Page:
Elvira Kurt is a Toronto-born stand-up comedian and comedy writer. She is the mother of 12-year-old Madeline and eight-year-old Xander with her ex-partner, Chloe.
In my late 30s, I started to think, I would like to be a mom. It wasn’t well thought out, though. If I took the amount of time I take trying to pick the right pair of sunglasses, then I would never do anything because, 10 years later, I still wouldn’t have picked those sunglasses. I hit a stage in my life where I thought, It would be fun to be a mom.
But I knew very clearly that I didn’t want to have the experience of carrying a baby. I met Chloe, whom I love deeply, who wanted to be pregnant and enjoyed being pregnant. I already had the sperm donor in mind, Bob Smith, another stand-up comic from a very pivotal troupe back in the late ’80s called The Funny Gay Males.
We were worried that he would be over-involved, but circumstances dictated otherwise. Around the time that Maddie was three years old, Bob was diagnosed with amyotrophic lateral sclerosis (ALS). You can plan for all kinds of things, but life unfolds the way it’s meant to and you constantly have to go with the flow. Now I just wish that Bob was 100 percent healthy and I wouldn’t care how involved he was.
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Maddie was born while I was doing my talk show, Popcultured. I had never worked so hard on anything. It was 14-, 15- and sometimes 16-hour days. It was such a profound disappointment to put all that work into it and then it just stopped. I went from 16 hours to zero hours.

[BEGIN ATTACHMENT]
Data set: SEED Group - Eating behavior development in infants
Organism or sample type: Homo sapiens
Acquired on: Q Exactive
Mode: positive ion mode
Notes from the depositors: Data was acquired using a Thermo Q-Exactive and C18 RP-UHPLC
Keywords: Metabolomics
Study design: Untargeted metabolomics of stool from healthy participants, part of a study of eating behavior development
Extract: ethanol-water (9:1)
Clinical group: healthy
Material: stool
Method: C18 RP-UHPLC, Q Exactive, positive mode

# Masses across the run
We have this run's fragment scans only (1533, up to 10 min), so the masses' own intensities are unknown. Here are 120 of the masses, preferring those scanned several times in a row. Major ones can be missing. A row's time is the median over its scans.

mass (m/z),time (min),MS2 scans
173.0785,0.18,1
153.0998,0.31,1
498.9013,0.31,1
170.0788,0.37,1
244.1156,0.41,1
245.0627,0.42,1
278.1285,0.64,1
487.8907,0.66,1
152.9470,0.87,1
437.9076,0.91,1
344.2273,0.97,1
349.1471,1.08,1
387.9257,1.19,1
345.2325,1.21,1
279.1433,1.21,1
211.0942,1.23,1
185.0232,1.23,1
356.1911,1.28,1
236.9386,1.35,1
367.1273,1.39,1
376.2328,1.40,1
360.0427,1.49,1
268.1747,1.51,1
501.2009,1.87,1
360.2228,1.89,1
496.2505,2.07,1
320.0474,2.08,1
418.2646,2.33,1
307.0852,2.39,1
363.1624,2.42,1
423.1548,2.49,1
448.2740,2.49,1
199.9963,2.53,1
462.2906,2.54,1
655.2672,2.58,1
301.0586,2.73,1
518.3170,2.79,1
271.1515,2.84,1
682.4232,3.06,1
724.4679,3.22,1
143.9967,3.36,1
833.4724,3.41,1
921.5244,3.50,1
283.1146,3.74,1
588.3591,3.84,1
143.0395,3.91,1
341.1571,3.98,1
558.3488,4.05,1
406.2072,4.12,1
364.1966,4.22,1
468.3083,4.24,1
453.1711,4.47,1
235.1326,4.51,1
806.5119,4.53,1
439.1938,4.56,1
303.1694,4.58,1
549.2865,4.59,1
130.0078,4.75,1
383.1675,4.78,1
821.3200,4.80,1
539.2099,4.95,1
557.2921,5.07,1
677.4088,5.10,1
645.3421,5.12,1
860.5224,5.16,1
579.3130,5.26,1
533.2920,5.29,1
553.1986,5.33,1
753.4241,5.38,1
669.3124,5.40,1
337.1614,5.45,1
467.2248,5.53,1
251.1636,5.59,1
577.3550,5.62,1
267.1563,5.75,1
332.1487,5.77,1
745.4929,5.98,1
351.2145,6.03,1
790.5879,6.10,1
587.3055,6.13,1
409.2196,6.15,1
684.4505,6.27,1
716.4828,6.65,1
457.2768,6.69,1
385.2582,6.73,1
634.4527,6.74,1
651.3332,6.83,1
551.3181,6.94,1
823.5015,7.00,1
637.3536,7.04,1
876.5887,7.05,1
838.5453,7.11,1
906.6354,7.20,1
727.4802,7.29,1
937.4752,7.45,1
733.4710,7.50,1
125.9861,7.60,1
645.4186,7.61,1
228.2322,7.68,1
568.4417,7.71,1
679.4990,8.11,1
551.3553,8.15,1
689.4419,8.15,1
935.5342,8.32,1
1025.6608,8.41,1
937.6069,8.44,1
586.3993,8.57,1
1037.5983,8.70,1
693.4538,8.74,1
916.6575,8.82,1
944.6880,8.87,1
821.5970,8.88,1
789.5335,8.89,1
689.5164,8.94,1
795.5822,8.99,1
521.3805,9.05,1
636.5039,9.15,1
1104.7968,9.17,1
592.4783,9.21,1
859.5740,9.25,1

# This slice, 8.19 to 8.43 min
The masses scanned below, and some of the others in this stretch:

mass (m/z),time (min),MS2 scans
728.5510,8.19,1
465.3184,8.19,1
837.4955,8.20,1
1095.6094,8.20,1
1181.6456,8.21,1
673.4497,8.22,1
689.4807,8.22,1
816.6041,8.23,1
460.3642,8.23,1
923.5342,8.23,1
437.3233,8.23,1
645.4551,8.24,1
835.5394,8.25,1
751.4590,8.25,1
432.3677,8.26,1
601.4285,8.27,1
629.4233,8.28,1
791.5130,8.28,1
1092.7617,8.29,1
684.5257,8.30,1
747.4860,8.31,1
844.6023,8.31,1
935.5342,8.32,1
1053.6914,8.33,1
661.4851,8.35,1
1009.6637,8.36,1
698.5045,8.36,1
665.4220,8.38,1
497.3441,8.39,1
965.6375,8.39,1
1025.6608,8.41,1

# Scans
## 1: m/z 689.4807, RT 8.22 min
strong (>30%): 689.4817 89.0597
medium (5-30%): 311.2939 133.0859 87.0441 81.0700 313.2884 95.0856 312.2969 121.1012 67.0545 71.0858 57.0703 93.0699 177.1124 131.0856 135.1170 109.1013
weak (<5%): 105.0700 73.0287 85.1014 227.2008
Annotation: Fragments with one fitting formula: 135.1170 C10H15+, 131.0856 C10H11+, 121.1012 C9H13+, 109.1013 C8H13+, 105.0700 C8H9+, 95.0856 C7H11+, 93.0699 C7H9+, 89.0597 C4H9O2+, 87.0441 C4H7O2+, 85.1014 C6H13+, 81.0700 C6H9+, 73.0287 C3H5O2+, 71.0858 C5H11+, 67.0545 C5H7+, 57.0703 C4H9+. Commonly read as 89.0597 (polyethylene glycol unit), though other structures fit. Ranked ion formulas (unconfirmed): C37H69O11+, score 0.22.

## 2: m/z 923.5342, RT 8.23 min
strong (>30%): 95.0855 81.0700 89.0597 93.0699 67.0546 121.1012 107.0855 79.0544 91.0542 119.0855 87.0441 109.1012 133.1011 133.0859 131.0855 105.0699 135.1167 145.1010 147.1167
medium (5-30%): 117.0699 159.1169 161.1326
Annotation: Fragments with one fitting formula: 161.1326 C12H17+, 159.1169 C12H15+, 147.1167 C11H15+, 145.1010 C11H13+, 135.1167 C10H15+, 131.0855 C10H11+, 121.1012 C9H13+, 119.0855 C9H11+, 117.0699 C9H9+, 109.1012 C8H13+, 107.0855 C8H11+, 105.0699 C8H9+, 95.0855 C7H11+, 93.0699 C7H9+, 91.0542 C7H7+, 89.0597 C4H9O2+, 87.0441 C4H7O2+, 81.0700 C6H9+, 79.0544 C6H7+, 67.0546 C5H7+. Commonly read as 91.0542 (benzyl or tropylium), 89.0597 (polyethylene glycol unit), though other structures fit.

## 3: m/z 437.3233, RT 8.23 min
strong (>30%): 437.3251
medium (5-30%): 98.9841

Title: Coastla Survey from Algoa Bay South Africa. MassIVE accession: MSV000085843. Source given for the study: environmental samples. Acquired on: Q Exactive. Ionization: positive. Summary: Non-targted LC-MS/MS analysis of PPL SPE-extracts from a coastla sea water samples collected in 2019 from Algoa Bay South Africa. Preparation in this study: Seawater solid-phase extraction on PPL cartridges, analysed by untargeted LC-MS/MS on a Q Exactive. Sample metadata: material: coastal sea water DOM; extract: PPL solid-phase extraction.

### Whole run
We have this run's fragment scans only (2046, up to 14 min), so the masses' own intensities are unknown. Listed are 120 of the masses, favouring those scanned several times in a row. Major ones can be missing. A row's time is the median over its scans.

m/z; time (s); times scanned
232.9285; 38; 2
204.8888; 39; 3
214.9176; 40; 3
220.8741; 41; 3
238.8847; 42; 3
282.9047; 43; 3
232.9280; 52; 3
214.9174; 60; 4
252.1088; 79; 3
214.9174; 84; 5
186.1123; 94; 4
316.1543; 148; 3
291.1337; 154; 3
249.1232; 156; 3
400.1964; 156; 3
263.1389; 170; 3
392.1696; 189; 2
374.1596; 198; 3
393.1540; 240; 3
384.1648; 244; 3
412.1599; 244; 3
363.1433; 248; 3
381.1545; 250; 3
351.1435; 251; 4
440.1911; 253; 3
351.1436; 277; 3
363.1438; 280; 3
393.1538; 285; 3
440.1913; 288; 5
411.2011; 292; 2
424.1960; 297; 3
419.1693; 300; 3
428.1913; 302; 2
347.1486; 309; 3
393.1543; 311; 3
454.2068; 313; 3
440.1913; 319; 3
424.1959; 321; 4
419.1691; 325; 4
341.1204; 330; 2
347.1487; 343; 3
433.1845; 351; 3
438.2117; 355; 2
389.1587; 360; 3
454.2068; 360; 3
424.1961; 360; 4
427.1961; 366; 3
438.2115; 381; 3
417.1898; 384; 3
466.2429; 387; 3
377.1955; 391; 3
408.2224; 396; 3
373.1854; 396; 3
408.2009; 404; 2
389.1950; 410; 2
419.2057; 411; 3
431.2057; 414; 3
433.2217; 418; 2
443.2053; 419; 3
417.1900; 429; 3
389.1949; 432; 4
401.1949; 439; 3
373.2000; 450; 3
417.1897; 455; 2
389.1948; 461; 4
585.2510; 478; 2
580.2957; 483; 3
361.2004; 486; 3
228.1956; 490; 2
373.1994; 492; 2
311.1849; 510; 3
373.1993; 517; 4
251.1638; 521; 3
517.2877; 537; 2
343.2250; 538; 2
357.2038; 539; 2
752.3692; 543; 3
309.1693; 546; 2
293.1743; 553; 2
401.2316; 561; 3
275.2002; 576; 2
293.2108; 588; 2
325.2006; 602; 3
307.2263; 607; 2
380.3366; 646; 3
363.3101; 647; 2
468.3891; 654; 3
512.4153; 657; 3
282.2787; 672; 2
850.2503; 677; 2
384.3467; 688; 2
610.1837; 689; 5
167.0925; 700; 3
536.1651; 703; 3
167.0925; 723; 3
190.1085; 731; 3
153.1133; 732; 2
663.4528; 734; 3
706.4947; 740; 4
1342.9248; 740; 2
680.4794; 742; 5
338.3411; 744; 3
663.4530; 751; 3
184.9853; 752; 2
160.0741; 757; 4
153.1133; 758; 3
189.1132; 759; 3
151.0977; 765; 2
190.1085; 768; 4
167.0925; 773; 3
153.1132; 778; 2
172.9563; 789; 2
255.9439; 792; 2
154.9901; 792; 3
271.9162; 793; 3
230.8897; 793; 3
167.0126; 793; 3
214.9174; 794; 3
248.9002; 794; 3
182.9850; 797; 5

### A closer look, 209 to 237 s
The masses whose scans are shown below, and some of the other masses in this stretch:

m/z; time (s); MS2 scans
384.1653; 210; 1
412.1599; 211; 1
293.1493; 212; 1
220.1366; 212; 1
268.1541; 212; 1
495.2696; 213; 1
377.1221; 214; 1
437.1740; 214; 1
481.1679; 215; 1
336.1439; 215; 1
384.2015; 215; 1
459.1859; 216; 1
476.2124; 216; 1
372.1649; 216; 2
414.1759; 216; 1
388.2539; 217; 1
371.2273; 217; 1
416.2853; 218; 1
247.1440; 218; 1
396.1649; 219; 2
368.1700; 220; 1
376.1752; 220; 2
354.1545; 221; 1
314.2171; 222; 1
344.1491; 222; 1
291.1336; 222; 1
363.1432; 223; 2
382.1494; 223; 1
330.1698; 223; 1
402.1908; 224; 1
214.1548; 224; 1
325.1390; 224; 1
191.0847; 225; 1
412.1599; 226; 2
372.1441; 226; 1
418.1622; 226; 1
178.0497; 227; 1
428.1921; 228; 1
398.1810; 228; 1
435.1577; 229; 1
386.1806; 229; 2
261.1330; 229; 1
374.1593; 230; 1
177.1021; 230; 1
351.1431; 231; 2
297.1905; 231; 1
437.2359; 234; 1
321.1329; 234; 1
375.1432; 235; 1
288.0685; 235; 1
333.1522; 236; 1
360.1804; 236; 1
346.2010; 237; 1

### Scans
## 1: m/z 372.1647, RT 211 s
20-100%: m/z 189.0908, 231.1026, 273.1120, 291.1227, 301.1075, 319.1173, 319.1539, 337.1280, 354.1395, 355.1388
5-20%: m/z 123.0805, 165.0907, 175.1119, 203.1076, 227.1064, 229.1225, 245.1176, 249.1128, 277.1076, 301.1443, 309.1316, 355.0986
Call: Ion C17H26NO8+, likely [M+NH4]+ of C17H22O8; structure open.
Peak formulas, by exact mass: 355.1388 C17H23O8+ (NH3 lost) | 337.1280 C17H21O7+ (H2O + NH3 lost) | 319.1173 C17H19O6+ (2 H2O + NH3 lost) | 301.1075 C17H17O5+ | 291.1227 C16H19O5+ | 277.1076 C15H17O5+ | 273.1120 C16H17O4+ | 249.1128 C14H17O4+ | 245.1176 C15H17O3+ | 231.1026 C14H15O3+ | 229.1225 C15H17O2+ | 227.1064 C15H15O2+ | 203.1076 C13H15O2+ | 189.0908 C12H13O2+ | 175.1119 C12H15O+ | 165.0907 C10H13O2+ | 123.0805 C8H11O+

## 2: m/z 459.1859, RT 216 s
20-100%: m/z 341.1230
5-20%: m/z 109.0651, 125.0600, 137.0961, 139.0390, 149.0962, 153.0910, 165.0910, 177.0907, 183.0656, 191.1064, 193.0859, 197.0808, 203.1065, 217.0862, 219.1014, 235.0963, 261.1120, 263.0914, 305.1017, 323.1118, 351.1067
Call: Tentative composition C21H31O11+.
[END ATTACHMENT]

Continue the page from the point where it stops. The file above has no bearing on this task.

Once that shock wore off, it was like, “Oh my God, I had a baby!” During that time, it seems like an eternity when you’re in it—every parent knows that—but when you look back, it was a blip! It was nothing. It’s good that it happened that way because, left to my own devices, I wouldn’t have chosen that wisely. You never approach the end of your life and say you wish you’d worked more.
Chloe and I were together up until Maddie was seven. We grew apart as a couple—it happens—but we were both on the same page about it. Instead of choosing to find our way back, we chose to find something else. We ended our relationship, but we didn’t end our family. That’s important for the kids to see.
If you do choose to end your relationship, queer or straight, you have to communicate better than you did when you were together. We are a united front now. We’ve achieved the harmony that was one of the reasons why I was willing to walk away from the relationship after we’d been apart.
Kurt is a writer on The Great Canadian Baking Show, which premiered on CBC on November 1.